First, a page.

From their original home in Kathmandu, to their current home in New York City, Chepang have built a following for their approach to grindcore, and with the release of CHATTA, their second full-length, their sound is more global than ever. Incorporating talented solo artists from Bhutan, Norway, Japan, and Brazil, Chepang have expanded on the already worldwide scope of their grind.
In 2016, Chepang released Lathi Charge on Nerve Altar and Holy Goat, introducing the world to “immigrindcore,” their own brand of politically charged grindcore. That release showed the influence of bands like Brutal Truth, Napalm Death, Nasum, Rotten Sound, and Discordance Axis, and the quickly developed a reputation through word of mouth due to their utilization of two drummers to handle the complex blastbeat attacks for which they’ve become famous. With all the band members hailing from Central Nepal, an area known for intense poverty, it is no wonder that the musicians, intimately familiar with the conflicts of wealth disparity, choose to gear their combative, two-vocalist-driven lyrics against classism and economic elitism. Unfortunately, for many young people in Nepal, immigrating is the only way to find some upward mobility socioeconomically. Chepang is speaking for them and for the similarly disenfranchised. Hence, “immigrindcore.”
Early releases Lathi Charge, 1 Love, and especially the band’s debut LP, Dadhelo, earned the band a spot alongside Full of Hell, Wormrot, Maruta, Kill the Client, and Flagitious Idiosyncrasy in the Dilapidation as one of the new generation of grindcore bands making waves. The five piece—featuring Mountain God and Bhotey Gore on vocals, Captain Bhudey a.k.a. Tone Lord on guitar, and Trisula Da Hammer and Bijuli Da Himalayan Leopard on the dual drum attack (some of these members also play in the excellent Sangharsha)—wasted no time building a following based on memorable, powerful songs that relied on excellent execution of grindcore conventions. Fast, heavy riffs; scathing screams; unyielding blastbeats: these were the hallmarks of the first three Chepang albums.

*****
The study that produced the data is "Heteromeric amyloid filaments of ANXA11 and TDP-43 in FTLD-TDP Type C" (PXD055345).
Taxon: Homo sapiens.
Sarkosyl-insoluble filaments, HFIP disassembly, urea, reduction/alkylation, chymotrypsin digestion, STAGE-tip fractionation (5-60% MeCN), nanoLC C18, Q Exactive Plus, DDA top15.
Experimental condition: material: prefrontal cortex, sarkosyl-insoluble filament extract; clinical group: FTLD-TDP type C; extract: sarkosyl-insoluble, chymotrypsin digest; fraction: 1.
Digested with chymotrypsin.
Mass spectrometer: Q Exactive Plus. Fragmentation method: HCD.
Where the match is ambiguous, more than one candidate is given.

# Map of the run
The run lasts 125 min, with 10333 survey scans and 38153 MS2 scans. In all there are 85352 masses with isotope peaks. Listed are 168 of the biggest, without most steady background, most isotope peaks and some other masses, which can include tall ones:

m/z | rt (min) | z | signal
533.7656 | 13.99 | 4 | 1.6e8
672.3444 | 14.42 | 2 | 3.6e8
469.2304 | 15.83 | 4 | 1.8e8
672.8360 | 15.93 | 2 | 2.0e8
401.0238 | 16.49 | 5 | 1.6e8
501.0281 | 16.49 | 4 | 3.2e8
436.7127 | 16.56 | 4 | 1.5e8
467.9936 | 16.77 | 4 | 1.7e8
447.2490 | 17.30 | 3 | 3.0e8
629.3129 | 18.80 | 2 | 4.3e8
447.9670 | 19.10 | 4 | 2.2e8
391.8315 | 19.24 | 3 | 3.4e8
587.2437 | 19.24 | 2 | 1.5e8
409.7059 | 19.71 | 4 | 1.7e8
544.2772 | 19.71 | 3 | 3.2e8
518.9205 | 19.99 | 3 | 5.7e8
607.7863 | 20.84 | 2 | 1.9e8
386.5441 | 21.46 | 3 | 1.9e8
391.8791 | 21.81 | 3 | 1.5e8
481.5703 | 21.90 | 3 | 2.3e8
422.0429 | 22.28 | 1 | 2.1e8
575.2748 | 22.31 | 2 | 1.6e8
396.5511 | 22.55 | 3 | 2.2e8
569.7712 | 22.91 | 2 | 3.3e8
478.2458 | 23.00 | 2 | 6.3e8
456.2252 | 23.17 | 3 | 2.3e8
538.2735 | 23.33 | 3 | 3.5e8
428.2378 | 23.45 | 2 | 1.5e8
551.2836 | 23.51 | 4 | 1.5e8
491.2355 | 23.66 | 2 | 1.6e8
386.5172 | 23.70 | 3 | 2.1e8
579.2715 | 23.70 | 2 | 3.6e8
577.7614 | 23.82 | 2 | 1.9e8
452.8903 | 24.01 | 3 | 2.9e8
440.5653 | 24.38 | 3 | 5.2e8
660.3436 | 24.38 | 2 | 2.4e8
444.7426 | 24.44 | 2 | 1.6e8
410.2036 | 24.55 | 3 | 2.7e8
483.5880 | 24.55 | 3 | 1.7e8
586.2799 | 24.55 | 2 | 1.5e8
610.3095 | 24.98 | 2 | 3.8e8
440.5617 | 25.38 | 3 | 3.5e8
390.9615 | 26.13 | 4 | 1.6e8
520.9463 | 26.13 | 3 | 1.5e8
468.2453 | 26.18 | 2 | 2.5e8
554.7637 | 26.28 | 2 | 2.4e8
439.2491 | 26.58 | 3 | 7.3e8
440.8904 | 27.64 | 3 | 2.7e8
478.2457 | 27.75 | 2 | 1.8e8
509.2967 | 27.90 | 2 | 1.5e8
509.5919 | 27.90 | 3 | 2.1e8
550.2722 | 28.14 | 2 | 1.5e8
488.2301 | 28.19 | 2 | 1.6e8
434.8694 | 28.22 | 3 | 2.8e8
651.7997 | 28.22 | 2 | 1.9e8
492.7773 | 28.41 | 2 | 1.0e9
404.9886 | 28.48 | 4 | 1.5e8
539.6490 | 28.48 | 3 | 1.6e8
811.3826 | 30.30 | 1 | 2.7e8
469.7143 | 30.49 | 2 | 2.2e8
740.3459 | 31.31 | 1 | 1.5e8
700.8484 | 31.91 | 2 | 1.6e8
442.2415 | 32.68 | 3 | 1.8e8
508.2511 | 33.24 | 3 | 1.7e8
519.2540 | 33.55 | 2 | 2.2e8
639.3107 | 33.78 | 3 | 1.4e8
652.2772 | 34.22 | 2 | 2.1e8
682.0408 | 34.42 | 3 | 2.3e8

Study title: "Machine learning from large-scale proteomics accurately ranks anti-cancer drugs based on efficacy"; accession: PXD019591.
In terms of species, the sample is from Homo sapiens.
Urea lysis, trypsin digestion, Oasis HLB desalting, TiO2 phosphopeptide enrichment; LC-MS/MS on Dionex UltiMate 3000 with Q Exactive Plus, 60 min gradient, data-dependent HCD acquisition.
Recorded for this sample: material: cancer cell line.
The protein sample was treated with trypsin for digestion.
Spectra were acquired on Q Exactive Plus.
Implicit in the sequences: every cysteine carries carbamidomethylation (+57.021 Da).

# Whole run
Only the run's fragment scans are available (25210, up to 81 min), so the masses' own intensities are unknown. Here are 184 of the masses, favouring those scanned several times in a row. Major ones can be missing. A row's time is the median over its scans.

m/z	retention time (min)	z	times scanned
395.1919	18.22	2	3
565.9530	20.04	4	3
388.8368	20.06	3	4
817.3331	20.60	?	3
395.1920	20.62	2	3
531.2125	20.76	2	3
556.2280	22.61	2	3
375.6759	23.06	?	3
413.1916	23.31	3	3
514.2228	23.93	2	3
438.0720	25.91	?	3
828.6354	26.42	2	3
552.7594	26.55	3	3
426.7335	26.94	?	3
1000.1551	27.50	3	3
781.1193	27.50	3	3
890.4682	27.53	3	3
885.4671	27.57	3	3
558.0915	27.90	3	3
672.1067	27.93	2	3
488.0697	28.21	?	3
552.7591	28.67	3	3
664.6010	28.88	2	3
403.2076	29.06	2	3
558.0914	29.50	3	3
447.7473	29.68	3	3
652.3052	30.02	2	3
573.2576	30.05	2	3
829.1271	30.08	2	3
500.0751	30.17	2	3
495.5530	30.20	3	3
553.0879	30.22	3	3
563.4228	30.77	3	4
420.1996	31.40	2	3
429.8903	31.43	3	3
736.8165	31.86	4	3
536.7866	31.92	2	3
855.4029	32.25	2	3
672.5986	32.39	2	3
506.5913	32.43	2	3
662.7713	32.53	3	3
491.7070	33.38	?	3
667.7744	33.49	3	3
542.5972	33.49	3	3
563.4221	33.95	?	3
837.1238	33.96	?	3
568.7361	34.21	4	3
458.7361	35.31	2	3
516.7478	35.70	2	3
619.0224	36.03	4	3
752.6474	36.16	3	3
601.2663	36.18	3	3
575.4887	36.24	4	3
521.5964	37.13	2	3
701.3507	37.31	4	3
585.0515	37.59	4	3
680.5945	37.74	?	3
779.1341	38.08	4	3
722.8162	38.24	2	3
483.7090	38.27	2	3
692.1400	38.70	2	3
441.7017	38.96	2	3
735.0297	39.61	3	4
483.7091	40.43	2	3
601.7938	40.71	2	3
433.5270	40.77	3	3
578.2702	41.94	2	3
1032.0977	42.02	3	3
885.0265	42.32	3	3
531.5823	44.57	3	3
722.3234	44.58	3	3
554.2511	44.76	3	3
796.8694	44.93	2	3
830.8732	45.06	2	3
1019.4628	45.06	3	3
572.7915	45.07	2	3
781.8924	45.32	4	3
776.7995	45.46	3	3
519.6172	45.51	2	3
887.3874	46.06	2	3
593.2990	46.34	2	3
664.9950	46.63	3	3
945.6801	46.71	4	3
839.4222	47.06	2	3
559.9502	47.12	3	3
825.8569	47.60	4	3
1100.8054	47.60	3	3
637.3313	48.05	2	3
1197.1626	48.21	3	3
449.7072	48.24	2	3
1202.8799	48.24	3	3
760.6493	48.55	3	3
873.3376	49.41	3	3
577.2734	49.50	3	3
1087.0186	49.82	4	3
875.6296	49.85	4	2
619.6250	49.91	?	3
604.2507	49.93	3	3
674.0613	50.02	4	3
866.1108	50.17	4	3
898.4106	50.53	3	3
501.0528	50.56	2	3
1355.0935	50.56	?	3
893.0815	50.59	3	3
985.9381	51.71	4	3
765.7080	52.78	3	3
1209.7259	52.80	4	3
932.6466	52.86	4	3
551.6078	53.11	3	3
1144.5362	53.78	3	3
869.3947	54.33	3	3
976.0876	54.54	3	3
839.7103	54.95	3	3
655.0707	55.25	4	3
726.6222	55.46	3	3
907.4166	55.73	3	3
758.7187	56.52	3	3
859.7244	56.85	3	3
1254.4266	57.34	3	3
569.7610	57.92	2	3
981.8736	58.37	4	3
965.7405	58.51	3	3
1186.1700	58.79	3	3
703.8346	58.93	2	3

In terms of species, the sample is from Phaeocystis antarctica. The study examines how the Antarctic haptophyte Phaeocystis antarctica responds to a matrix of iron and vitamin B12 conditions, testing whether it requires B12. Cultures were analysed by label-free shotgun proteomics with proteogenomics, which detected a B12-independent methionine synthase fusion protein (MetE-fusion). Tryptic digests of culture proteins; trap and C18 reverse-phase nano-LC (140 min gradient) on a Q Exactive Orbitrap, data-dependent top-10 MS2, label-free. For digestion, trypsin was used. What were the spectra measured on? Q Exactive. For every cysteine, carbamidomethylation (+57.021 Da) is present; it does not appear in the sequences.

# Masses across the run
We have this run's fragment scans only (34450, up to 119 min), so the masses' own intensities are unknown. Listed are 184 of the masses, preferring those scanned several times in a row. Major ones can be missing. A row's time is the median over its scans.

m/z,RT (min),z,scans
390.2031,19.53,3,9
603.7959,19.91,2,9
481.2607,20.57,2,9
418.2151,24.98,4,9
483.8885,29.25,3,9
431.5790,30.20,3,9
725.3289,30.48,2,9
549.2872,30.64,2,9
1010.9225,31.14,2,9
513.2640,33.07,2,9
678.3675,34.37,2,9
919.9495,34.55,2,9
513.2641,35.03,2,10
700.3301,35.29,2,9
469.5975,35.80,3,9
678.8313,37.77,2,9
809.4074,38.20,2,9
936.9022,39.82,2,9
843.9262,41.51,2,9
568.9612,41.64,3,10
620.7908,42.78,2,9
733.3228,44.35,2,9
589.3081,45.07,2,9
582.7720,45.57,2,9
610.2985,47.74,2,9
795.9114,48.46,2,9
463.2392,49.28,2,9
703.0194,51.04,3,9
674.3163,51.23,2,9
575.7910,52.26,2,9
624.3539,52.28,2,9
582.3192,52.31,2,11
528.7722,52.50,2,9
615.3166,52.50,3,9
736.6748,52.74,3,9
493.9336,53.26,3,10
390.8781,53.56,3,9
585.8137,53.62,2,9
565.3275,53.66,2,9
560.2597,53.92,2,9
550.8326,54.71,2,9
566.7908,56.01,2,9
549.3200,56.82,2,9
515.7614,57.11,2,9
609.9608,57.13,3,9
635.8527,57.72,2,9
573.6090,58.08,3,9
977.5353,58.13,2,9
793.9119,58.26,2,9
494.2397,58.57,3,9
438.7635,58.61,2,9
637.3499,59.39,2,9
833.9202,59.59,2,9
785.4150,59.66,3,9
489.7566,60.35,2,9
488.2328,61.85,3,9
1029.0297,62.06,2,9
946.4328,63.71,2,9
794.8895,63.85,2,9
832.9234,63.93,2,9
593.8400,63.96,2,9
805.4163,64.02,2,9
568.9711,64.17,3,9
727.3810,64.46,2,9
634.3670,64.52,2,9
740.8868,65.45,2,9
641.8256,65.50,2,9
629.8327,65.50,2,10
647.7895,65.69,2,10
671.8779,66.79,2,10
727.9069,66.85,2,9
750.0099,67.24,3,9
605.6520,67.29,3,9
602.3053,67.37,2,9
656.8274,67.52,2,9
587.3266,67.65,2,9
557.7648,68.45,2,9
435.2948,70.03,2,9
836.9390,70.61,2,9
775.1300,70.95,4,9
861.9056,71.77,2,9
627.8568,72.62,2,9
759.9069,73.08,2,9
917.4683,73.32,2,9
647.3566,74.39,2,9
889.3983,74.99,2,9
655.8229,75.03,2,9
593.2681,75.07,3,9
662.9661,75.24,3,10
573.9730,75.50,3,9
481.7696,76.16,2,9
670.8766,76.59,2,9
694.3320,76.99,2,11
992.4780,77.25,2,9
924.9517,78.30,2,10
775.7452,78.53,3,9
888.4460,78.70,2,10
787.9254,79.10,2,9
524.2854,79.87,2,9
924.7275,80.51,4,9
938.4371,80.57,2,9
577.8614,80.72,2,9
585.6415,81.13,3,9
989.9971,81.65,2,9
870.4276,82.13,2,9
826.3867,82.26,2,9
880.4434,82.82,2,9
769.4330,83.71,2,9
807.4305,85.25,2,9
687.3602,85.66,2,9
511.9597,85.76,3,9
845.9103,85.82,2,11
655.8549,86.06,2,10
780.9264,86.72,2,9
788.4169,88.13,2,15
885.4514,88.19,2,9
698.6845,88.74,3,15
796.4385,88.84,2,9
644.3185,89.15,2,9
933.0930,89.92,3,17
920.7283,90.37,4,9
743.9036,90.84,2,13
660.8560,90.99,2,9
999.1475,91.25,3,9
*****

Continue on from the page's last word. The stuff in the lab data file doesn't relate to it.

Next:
In 2018, Chepang partnered with Brazilian “nomadic of grindcore” band TEST, who is a predominately live grind band from São Paulo. This split included more tribal instrumentation, most notably in the diverse percussion instruments used throughout the release. At a time when much of a grind band’s sound generally comes from their pedals, amps, and production, it was exciting to hear acoustic instruments that will be unfamiliar to many American ears. This kind of risk-taking loyalty to their roots and to their artistic vision would be brought to its extreme in Barriga de Verme, a collaborative, experimental noisecore tour-de-force including members of Brazil’s TEST and Nepal’s Antim Grahan as well as Aaron Nichols (of Nerve Altar and A Death Between Seasons) and Colin Marston (of Krallice, Gorguts, and Behold the Arctopus) On Chepang’s Bandcamp, they said of the release: ”This music is almost a metaphor for freedom from all the boundaries and disciplines we create that sometimes persuades us to not be a human. If one is truly free the happiness is automatic and the creation ensure is more clear and beautiful than anything that they created.”
The lessons learned on that stylistic departure have stuck with the band for CHATTA. This new release finds Chepang combining the catchy, punishing grind of Dadhelo with the avant garde, international experimentalism of Barriga de Verme. CHATTA exhibits a band at the peak of its powers, eager to explore but fully founded it what made it an international sensation in the first place. As with Barriga de Verme, CHATTA boasts an impressive lineup of featured artists who add their various and singular talents to the grinding, artsy milieu of Chepang’s most important album yet.